An Interview with Robert VanderMolen

Andrew De Haan:

First off, what is it that initially inspired you to write poetry, and what has kept you writing after all these years?

Robert VanderMolen:

Once I learned to read well (in the 2nd grade), I thought wouldn't it be great to give people such pleasure. So I decided early on to try to become a writer. I didn't seriously begin writing poetry until I was 15. Indeed, my plan had been to write fiction; and I had written small awful stories for years. I think I turned to poetry because I was pressed for time: school work, sports, a girlfriend, church activities. Short poems didn't take much time. It became a habit, writing poems. And, I suspect, over the years, an addiction (I don't feel well when I haven't written in a while)

Andrew De Haan:
What poets would you say you draw or have drawn inspiration from the most?

Robert Vander Molen:

I've been influenced by a good number of poets, but to winnow the list to a few:
 
Walt Whitman
Emily Dickinson
Ezra Pound
Lorine Niedecker
Frank O'Hara
Paul Blackburn
John Ashbery

Andrew De Haan:

Some of your earlier poems, like “1947” and “Fishing” from Circumstances, portray a real sense of longing and adventure, whereas poems from 2000's Breath, like “The Snakes” and “Up North” have a sense of the realization of how life is, and how our desires might betray us. While this seems evident to me, how would you say your poetry has changed with you over the course of your life?

Robert Vander Molen:

I think you hit it correctly with your 3rd question. I was a bit of an adventurous sort when younger, but when I married and had children, a daily job, bought a house etc. my life changed a great deal--traveling from little responsibility to having a good amount of it. And I was aware of my writing changing too--I think to the better. On the other hand, I didn't have much choice.
 
I do recall struggling with the new environment (that is, the sphere I write in, as distinct from the world I live in). I know I began writing fewer pieces in the 1st person.

Andrew De Haan:

Here in Grand Rapids, the first ArtPrize event, where the general public votes to determine which piece wins, is going to be wrapping up soon. In light of this, what do you think the role of contemporary poetry is in terms of the general public? Is it different than that of its role in private life?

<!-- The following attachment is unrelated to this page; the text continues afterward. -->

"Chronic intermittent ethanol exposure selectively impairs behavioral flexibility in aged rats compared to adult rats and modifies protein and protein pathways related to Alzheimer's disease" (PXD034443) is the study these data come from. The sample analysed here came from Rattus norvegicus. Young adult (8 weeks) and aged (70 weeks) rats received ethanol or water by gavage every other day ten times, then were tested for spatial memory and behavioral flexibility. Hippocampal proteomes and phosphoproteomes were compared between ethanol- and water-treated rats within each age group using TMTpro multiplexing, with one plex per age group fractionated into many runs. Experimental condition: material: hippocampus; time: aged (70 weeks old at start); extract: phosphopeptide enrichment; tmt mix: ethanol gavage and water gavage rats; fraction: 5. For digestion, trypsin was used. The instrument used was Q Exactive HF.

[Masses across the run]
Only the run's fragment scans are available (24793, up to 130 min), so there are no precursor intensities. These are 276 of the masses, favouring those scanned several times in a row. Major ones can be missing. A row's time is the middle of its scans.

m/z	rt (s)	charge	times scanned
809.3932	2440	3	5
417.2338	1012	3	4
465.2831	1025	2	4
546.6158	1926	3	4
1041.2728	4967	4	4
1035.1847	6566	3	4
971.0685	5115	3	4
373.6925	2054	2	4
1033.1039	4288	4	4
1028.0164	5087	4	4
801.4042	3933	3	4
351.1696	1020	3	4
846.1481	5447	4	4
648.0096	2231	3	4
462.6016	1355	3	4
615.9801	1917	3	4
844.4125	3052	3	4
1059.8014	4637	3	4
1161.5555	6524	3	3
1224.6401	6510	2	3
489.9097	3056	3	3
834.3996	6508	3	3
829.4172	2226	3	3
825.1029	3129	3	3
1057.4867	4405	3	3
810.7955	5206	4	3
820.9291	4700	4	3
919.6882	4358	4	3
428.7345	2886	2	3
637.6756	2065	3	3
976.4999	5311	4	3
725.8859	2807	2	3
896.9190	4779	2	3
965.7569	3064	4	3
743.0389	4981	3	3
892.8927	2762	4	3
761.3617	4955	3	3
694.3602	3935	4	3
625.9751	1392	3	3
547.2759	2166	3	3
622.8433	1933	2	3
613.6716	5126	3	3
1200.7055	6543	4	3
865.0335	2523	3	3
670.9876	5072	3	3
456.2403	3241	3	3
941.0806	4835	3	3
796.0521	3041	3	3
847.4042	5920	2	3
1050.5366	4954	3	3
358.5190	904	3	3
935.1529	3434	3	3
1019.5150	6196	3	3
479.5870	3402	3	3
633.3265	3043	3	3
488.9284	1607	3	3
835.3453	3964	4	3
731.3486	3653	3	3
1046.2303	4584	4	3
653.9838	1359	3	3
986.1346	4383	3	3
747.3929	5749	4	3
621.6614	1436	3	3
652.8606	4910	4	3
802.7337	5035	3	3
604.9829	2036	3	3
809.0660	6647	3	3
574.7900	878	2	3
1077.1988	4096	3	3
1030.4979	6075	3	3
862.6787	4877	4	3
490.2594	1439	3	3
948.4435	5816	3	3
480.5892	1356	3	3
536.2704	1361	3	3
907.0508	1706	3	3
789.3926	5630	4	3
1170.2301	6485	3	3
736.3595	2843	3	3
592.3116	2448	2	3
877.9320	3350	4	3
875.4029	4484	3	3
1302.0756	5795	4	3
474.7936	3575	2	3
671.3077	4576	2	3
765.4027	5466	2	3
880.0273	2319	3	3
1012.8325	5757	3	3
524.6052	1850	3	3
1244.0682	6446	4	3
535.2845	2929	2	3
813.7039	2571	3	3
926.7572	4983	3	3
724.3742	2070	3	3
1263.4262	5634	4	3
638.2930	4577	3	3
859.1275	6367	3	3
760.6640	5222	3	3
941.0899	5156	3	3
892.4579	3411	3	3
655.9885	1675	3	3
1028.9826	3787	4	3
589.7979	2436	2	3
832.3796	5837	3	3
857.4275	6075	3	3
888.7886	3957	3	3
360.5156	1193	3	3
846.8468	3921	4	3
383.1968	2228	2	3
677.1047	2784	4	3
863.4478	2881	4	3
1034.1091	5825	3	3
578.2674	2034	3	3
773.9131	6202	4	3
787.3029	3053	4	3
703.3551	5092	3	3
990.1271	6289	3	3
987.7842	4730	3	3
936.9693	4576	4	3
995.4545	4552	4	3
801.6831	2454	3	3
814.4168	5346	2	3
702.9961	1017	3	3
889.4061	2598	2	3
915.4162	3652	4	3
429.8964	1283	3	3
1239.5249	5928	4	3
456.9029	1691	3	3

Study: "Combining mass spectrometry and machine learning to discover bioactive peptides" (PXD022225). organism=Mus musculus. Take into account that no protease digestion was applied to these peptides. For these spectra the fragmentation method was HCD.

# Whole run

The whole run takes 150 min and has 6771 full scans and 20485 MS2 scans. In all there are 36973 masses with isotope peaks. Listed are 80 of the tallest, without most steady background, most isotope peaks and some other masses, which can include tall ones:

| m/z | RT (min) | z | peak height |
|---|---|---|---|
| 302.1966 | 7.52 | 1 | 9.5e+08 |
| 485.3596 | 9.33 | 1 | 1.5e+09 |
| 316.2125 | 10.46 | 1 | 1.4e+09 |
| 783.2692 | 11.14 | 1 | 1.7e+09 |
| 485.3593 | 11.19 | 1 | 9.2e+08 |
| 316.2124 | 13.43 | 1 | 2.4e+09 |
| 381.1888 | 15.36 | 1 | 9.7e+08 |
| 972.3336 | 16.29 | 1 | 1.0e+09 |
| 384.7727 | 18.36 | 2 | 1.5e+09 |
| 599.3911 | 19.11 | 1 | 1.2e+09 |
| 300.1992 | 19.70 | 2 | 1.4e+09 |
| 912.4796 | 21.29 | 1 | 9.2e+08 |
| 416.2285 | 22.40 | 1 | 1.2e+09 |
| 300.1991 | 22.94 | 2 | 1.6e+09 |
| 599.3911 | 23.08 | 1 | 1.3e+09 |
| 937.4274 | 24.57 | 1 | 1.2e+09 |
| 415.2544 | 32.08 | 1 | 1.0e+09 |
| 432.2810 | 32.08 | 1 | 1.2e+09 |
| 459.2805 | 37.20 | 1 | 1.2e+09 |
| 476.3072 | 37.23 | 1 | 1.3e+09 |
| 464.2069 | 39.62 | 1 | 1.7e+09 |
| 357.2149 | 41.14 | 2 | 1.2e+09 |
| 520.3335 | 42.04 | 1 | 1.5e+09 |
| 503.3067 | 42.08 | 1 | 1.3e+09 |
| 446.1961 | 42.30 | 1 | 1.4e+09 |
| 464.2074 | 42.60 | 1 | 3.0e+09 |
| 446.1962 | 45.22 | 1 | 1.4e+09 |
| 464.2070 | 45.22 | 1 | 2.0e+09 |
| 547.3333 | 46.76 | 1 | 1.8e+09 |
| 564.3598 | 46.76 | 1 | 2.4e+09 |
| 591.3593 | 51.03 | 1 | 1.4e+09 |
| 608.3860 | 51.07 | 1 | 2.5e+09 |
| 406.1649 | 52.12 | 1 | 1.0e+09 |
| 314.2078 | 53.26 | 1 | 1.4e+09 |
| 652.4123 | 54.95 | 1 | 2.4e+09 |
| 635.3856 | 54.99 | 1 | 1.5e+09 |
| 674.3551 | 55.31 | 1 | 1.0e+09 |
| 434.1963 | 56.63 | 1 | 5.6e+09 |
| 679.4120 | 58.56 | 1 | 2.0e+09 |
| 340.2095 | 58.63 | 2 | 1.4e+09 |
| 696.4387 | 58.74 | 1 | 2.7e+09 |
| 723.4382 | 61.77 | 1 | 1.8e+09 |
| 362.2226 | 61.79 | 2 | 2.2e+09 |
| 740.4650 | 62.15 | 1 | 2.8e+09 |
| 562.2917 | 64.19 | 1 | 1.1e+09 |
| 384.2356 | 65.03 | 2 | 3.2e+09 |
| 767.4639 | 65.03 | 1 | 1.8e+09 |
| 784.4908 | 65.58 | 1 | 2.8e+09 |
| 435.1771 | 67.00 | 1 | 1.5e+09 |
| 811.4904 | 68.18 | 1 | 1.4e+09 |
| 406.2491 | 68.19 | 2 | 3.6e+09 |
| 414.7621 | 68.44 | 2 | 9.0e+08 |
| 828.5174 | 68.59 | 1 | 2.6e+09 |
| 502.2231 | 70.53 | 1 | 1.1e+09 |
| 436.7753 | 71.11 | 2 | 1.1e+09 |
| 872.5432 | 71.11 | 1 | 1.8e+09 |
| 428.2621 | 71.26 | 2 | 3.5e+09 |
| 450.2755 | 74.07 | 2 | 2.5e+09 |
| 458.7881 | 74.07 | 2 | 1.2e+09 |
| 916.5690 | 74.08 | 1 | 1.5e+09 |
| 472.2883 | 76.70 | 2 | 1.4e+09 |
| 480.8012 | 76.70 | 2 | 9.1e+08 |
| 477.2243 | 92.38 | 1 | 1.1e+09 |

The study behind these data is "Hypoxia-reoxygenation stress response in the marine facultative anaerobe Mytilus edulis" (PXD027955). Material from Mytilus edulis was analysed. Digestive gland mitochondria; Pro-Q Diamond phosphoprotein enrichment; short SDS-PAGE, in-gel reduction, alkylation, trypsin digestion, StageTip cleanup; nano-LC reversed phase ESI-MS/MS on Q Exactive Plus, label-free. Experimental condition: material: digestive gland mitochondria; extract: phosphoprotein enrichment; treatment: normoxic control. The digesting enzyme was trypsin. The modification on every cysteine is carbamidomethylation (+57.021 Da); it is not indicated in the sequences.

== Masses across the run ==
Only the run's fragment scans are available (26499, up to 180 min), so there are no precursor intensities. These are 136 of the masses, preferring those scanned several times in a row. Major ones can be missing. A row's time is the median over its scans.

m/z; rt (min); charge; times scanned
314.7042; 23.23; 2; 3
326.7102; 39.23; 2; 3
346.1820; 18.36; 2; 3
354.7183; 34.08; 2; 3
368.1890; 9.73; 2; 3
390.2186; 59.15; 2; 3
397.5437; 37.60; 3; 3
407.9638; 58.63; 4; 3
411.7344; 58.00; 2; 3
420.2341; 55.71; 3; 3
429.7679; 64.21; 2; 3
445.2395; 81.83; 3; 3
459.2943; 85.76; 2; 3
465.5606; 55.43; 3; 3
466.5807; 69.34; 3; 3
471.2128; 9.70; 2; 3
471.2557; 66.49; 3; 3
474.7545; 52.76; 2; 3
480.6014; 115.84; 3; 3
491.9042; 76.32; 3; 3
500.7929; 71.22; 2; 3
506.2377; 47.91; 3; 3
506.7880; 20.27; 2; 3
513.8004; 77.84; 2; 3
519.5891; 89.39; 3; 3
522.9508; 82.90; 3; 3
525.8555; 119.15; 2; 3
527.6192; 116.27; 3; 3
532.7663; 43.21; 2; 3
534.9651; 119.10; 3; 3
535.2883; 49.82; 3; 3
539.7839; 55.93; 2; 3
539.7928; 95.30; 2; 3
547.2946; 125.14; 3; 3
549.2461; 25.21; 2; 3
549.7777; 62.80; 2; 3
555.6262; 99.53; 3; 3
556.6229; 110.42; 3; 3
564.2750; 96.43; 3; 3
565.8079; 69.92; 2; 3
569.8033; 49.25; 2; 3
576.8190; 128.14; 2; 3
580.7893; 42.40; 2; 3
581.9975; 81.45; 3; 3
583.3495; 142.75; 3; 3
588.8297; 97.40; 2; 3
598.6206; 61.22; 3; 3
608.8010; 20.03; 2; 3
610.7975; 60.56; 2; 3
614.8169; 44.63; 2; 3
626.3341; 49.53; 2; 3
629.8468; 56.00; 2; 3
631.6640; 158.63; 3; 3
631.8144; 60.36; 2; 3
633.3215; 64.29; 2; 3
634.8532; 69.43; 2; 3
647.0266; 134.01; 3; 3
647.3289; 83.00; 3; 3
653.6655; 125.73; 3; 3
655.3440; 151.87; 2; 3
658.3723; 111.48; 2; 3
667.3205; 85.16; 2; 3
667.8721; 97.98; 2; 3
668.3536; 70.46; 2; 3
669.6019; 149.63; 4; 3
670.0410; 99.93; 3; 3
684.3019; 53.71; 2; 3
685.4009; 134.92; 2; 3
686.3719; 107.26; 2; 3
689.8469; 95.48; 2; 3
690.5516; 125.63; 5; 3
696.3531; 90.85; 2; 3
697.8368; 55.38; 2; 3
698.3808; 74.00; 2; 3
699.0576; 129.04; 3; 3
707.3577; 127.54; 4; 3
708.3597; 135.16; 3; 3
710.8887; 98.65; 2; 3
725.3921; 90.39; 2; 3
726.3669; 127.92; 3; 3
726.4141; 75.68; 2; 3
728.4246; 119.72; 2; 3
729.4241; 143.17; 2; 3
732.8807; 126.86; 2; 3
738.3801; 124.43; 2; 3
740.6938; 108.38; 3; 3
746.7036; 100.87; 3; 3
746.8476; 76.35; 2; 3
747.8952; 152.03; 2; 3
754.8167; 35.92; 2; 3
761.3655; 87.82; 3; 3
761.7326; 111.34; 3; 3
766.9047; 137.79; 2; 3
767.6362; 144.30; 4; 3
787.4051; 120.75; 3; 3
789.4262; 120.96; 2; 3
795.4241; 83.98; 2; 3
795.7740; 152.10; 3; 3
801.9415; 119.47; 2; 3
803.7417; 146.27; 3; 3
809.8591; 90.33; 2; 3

Robert Vander Molen:

I'm not sure how to answer the 4th query. I see reading and writing as being primarily private. There are, of course, public readings on a regular basis, but I think the audience is there either as fans of a particular author or wanting to hear a sample inorder to decide whether to buy a specific author's writings.

Andrew De Haan:

Several of your poems, like “New Neighbors” from Breath, make mention of specific people. How much do you think names add depth to a poem? And how would you say the people around you (friends, family, acquaintances, strangers) shape your writing?

Robert Vander Molen:

I use names in writing to make the work more interesting. I rarely employ real names. I steal words, ideas, phrases and stories from everyone.

Andrew De Haan:

Which brings me to ask, have you ever dabbled in fiction or non-fiction?

Robert Vander Molen:

As I mentioned earlier I wrote stories through elementary school and middle school. I kept writing the occasional story through high school and college. But I never felt I was as successful
in fiction as I was in poetry. Despite that, I have as an adult written 3 or 4 novels--I can't remember how many anymore, one was a novella. But I'm not much good with plot. Perhaps I don't have the patience. But I did try. I've also written a few essays, some book reviews, also a short memoir.
 
I should probably point out that my poetry is primarily fiction. I had a friend at college who published a poem about himself and his wife driving through Pennsylvania. I said, how can you write that. You've never been married. He said, who cares. As long as the emotion is honest. I took that to heart. Just about everything in my work is fabricated. I take bits from all over and try to shove them into small narratives. Or, at least, sketches. I make up characters and events, even historical events. It can be a great deal of fun when it is going well.

Andrew De Haan:

Your poems sometimes slide to the side and hit me out of nowhere, stirring up some unexplainable feeling. Stylistically speaking, how do you go about forming your poems?

Robert Vander Molen:

I don't know. It just happens. I do, as a rule, extensive rewriting-- so quite often the first draft is radically different than a final one, that is, with more twists and turns. My first drafts tend to be fairly straight forward.

Andrew De Haan:

As someone who resides in Michigan, is there anything about this area that really excites or catalyzes your writing?

Robert Vander Molen:

I've always had the feeling that Michigan has never been written about as well as other places. I tend to see everything around me as virgin territory. Well, I guess I mean, in depth--many writers only scratch the surface of a place, using their surroundings primarily as backdrop.

Andrew De Haan:

What advice or resources would like to pass on to younger poets?

Robert Vander Molen:

There's no money in it.


Works by Robert VanderMolen

Through the 3rd Eye was supported in its inception by the Grand Rapids Humanities Council and is currently made possible by continued volunteer effort and private support. Copyright 2013.